President Bush suggested that other world leaders had failed to learn past lessons about Iraqi deception, and Secretary of State Colin L. Powell asserted that United Nations "[weapons] inspections will not work."
France signaled that it might veto any U.N. Security Council resolution calling for military action against Iraq very soon. France urged that the inspections, which began in November, be given more time. Germany, Russia and China also oppose an attack on Iraq and said the inspections must continue.
"This business about more time - how much time do we need to see clearly that he's not disarming?" Bush said of Hussein. "Surely our friends have learned lessons from the past. Surely we have learned how this man deceives and delays."
Bush argued that Hussein continues to ignore demands that he disarm. He also warned again that time was running out, but he gave no indication of when he might decide to launch military action.
On Monday, the U.N. inspectors are to issue their report to the Security Council. But the chief inspectors have indicated they need several more months to complete their work.
With growing signs of unease at home and abroad about a war against Iraq, the Bush administration is waging a campaign to show that it is running out of options to force Hussein to dismantle his programs for weapons of mass destruction, and that war looks increasingly likely.
"The danger is that people will just allow the process to drag on, and there will be no resolution," Powell said in an interview yesterday with several newspapers, including The Sun. "They have had a lot of time."
"The question isn't, 'How much longer do you need for inspections to work?'" the secretary of state said. "Inspections will not work. It's the skepticism that we've had all along."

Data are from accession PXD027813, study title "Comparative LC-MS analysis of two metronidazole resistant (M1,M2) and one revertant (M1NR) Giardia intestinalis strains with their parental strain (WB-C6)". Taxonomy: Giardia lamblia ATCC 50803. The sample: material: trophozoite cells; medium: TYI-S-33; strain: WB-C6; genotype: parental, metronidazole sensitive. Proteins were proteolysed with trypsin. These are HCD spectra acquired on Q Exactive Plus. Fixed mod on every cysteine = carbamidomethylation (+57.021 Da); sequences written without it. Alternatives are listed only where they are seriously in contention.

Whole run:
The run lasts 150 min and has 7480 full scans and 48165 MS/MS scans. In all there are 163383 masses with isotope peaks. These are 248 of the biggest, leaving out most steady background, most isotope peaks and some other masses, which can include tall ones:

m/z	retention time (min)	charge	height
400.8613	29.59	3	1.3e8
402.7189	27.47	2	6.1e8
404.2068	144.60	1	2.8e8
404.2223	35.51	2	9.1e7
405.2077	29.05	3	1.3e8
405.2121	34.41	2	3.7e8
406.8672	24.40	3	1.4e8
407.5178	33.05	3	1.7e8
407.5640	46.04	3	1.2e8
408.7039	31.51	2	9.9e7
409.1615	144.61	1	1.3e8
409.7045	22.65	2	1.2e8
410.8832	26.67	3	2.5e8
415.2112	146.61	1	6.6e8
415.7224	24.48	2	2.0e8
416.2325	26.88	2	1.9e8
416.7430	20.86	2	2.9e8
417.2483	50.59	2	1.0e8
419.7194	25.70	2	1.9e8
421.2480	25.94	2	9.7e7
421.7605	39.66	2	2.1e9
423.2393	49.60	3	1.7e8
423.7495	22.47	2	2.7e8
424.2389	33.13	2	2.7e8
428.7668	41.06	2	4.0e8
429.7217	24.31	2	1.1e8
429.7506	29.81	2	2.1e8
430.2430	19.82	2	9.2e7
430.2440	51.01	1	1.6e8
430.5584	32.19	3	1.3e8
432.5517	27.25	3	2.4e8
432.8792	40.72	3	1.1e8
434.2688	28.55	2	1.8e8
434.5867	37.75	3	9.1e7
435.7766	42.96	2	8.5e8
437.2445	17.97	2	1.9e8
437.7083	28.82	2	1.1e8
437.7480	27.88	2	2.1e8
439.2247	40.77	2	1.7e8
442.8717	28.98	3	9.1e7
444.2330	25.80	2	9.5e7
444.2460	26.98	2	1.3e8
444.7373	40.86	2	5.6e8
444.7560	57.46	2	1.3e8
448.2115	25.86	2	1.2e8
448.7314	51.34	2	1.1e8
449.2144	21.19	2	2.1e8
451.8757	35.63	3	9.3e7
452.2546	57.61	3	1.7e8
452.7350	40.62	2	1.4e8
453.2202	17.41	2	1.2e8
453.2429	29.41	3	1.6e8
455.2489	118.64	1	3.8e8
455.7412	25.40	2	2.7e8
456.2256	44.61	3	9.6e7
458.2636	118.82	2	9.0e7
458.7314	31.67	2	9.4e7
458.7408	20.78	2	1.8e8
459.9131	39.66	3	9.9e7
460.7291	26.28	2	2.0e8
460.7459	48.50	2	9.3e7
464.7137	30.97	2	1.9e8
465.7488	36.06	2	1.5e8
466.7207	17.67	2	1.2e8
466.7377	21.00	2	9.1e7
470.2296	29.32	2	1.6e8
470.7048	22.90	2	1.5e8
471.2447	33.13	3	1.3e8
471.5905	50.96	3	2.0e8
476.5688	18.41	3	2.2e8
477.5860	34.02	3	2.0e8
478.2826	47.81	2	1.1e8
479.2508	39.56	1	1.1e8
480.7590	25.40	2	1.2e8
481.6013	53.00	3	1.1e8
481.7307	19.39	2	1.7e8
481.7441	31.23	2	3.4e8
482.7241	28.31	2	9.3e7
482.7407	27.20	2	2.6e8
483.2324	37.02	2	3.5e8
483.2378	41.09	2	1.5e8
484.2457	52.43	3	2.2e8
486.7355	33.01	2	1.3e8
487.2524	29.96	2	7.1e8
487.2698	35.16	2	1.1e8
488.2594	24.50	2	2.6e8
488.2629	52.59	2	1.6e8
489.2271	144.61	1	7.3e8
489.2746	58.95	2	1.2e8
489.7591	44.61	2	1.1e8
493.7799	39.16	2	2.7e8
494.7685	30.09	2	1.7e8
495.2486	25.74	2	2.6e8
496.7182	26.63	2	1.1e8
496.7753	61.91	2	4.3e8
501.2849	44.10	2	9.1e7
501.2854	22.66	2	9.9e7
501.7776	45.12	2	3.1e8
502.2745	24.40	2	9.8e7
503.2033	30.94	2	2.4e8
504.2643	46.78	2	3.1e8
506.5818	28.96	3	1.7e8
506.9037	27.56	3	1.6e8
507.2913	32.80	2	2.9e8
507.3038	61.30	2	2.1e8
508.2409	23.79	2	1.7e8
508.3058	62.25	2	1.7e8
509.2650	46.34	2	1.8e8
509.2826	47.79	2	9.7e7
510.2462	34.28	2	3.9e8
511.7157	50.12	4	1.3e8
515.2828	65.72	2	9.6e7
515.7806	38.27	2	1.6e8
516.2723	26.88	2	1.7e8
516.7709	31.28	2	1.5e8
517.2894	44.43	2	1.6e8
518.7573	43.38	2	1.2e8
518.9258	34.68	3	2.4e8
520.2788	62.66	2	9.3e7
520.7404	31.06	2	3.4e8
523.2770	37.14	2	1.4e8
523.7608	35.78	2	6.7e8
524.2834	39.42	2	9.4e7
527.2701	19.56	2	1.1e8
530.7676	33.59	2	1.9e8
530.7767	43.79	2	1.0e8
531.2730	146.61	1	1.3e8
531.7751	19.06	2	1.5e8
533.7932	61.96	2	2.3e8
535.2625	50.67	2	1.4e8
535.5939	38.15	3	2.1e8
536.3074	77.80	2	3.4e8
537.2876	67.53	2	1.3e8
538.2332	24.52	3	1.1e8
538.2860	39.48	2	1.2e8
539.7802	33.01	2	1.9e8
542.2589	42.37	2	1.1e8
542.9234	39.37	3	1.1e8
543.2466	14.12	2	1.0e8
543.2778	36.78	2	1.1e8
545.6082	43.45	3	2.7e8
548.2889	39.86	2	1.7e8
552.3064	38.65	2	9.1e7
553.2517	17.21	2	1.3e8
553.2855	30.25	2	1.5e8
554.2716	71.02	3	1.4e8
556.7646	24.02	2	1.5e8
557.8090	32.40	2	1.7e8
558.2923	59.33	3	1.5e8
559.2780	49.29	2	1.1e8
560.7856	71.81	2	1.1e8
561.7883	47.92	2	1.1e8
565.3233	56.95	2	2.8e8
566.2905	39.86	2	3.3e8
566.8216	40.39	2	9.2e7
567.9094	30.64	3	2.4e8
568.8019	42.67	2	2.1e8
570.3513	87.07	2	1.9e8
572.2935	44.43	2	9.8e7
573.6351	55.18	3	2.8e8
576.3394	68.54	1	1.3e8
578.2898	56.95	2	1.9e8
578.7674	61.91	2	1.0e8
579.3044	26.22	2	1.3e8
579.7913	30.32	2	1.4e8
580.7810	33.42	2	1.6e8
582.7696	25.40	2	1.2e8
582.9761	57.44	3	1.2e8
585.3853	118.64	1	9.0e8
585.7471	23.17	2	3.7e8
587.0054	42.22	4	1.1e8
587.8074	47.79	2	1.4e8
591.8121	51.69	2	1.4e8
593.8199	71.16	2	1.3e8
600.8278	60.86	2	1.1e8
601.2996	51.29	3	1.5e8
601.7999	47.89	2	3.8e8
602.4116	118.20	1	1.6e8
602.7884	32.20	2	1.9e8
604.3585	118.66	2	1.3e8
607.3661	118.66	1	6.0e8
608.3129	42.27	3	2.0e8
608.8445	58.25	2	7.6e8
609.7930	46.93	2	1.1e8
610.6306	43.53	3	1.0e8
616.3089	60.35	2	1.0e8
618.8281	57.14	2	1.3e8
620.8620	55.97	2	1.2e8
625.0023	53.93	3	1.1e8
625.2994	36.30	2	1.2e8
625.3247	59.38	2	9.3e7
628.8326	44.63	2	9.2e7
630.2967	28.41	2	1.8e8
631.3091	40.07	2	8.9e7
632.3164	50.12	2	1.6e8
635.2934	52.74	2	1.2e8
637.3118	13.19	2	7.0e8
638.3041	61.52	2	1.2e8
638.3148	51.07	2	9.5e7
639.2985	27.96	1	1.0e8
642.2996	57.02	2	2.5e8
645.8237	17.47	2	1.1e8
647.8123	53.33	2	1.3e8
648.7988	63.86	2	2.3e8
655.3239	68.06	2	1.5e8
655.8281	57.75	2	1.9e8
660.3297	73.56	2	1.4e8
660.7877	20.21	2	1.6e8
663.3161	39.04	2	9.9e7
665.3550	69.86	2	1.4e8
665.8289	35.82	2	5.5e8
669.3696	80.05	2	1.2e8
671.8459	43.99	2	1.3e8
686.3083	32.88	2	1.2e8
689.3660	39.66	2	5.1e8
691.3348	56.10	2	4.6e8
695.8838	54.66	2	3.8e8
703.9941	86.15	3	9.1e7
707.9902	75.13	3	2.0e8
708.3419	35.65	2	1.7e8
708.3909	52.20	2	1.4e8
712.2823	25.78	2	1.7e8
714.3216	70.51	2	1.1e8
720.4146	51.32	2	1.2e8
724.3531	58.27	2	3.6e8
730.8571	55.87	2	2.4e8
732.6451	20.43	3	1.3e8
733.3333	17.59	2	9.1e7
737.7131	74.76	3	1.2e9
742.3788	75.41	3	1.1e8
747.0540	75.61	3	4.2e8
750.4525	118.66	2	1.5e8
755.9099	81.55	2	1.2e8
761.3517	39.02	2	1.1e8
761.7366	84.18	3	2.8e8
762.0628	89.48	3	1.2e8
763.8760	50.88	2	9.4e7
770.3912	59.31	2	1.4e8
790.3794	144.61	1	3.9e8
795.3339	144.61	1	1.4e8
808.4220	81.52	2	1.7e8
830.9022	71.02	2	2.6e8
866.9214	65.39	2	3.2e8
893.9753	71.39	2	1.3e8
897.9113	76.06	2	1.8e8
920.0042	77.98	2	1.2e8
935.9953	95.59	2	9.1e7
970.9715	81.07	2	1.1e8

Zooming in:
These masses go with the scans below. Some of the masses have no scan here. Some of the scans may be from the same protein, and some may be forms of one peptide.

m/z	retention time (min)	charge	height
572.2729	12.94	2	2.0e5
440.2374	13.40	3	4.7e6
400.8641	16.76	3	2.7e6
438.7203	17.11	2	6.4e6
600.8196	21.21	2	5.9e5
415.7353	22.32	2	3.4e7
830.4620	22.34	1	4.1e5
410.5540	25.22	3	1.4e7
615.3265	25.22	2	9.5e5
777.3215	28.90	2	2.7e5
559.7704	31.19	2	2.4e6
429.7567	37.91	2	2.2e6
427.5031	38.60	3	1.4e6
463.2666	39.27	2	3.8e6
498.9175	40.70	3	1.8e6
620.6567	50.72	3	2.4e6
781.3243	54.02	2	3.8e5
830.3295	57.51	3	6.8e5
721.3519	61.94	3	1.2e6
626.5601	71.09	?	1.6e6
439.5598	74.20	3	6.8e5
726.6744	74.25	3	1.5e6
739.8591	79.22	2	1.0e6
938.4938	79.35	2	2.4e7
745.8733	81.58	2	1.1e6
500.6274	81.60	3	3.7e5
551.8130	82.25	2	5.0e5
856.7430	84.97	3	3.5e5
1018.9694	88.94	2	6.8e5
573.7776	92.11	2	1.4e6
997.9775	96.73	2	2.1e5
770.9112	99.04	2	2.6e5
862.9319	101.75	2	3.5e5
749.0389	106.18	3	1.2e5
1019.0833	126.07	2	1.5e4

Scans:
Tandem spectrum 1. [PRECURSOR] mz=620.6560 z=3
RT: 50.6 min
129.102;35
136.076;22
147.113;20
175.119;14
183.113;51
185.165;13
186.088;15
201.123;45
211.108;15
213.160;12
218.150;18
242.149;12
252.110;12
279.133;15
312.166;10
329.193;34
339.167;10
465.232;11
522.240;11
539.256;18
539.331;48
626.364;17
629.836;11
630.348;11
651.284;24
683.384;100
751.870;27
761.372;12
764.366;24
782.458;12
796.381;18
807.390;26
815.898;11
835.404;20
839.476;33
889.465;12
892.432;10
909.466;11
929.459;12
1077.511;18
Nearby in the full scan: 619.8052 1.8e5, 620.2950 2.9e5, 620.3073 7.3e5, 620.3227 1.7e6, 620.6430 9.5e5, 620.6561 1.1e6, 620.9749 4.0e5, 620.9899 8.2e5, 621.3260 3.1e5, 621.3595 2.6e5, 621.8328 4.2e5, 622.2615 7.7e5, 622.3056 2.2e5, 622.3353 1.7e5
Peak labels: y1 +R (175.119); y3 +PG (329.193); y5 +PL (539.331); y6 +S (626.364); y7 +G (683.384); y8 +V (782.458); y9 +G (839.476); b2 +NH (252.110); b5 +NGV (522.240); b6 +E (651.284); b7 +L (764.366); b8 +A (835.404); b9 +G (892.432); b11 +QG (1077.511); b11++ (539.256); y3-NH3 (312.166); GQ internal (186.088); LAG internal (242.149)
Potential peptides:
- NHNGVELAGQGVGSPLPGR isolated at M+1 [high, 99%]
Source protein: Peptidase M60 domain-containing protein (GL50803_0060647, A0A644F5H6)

His comments marked a personal shift for Powell, who, among top administration officials, had shown the most support for inspections. "What Iraq has to do is come clean - stop it," he said. "Stop the nonsense, stop the cheat-and-retreat, stop trying to figure out where the inspectors are going tomorrow morning, stop frustrating the [aerial] reconnaissance that we're trying to use."
"I did not know that Mr. de Villepin would go out and let his press conference get totally devoted to [Iraq]," Powell said, adding that it "overwhelmed" a foreign ministers' conference on terrorism at the United Nations.
"It might have been better for the French to have not focused [the ministers' conference] that way," he said, adding that he had a "candid and honest and forthright exchange of views" by phone yesterday with his French counterpart.
In a continuing buildup of forces in the Persian Gulf, the Pentagon disclosed this week that the Army was sending its most modern combat division, the 4th Infantry Division, to the region, equipped with tanks, attack helicopters and artillery to confront enemy armored forces. The division heads a group of 37,000 soldiers ordered to reposition in the gulf region.
The Navy is dispatching an additional two aircraft carriers to the region - which are to arrive by early next month - to join two others now within striking distance of Iraq.
Administration officials portrayed Iraq yesterday as skilled in deception and suggested that other countries were ready to accept Baghdad's statements at face value to duck the conclusion that Iraq would never comply. Ari Fleischer, Bush's spokesman, spoke of the need to "put the spine into the United Nations and the rest of the international community."
The White House issued a 32-page paper titled "Apparatus of Lies" to describe a variety of Iraqi propaganda techniques used to persuade its own people and the world that it is a victim.
The document said that Iraq's pattern of deceit continued with last week's disclosure that 16 empty chemical warheads had been unearthed by inspectors, and with the "ongoing intimidation of Iraqi scientists through the regime's shifting position on private interviews with U.N. inspectors."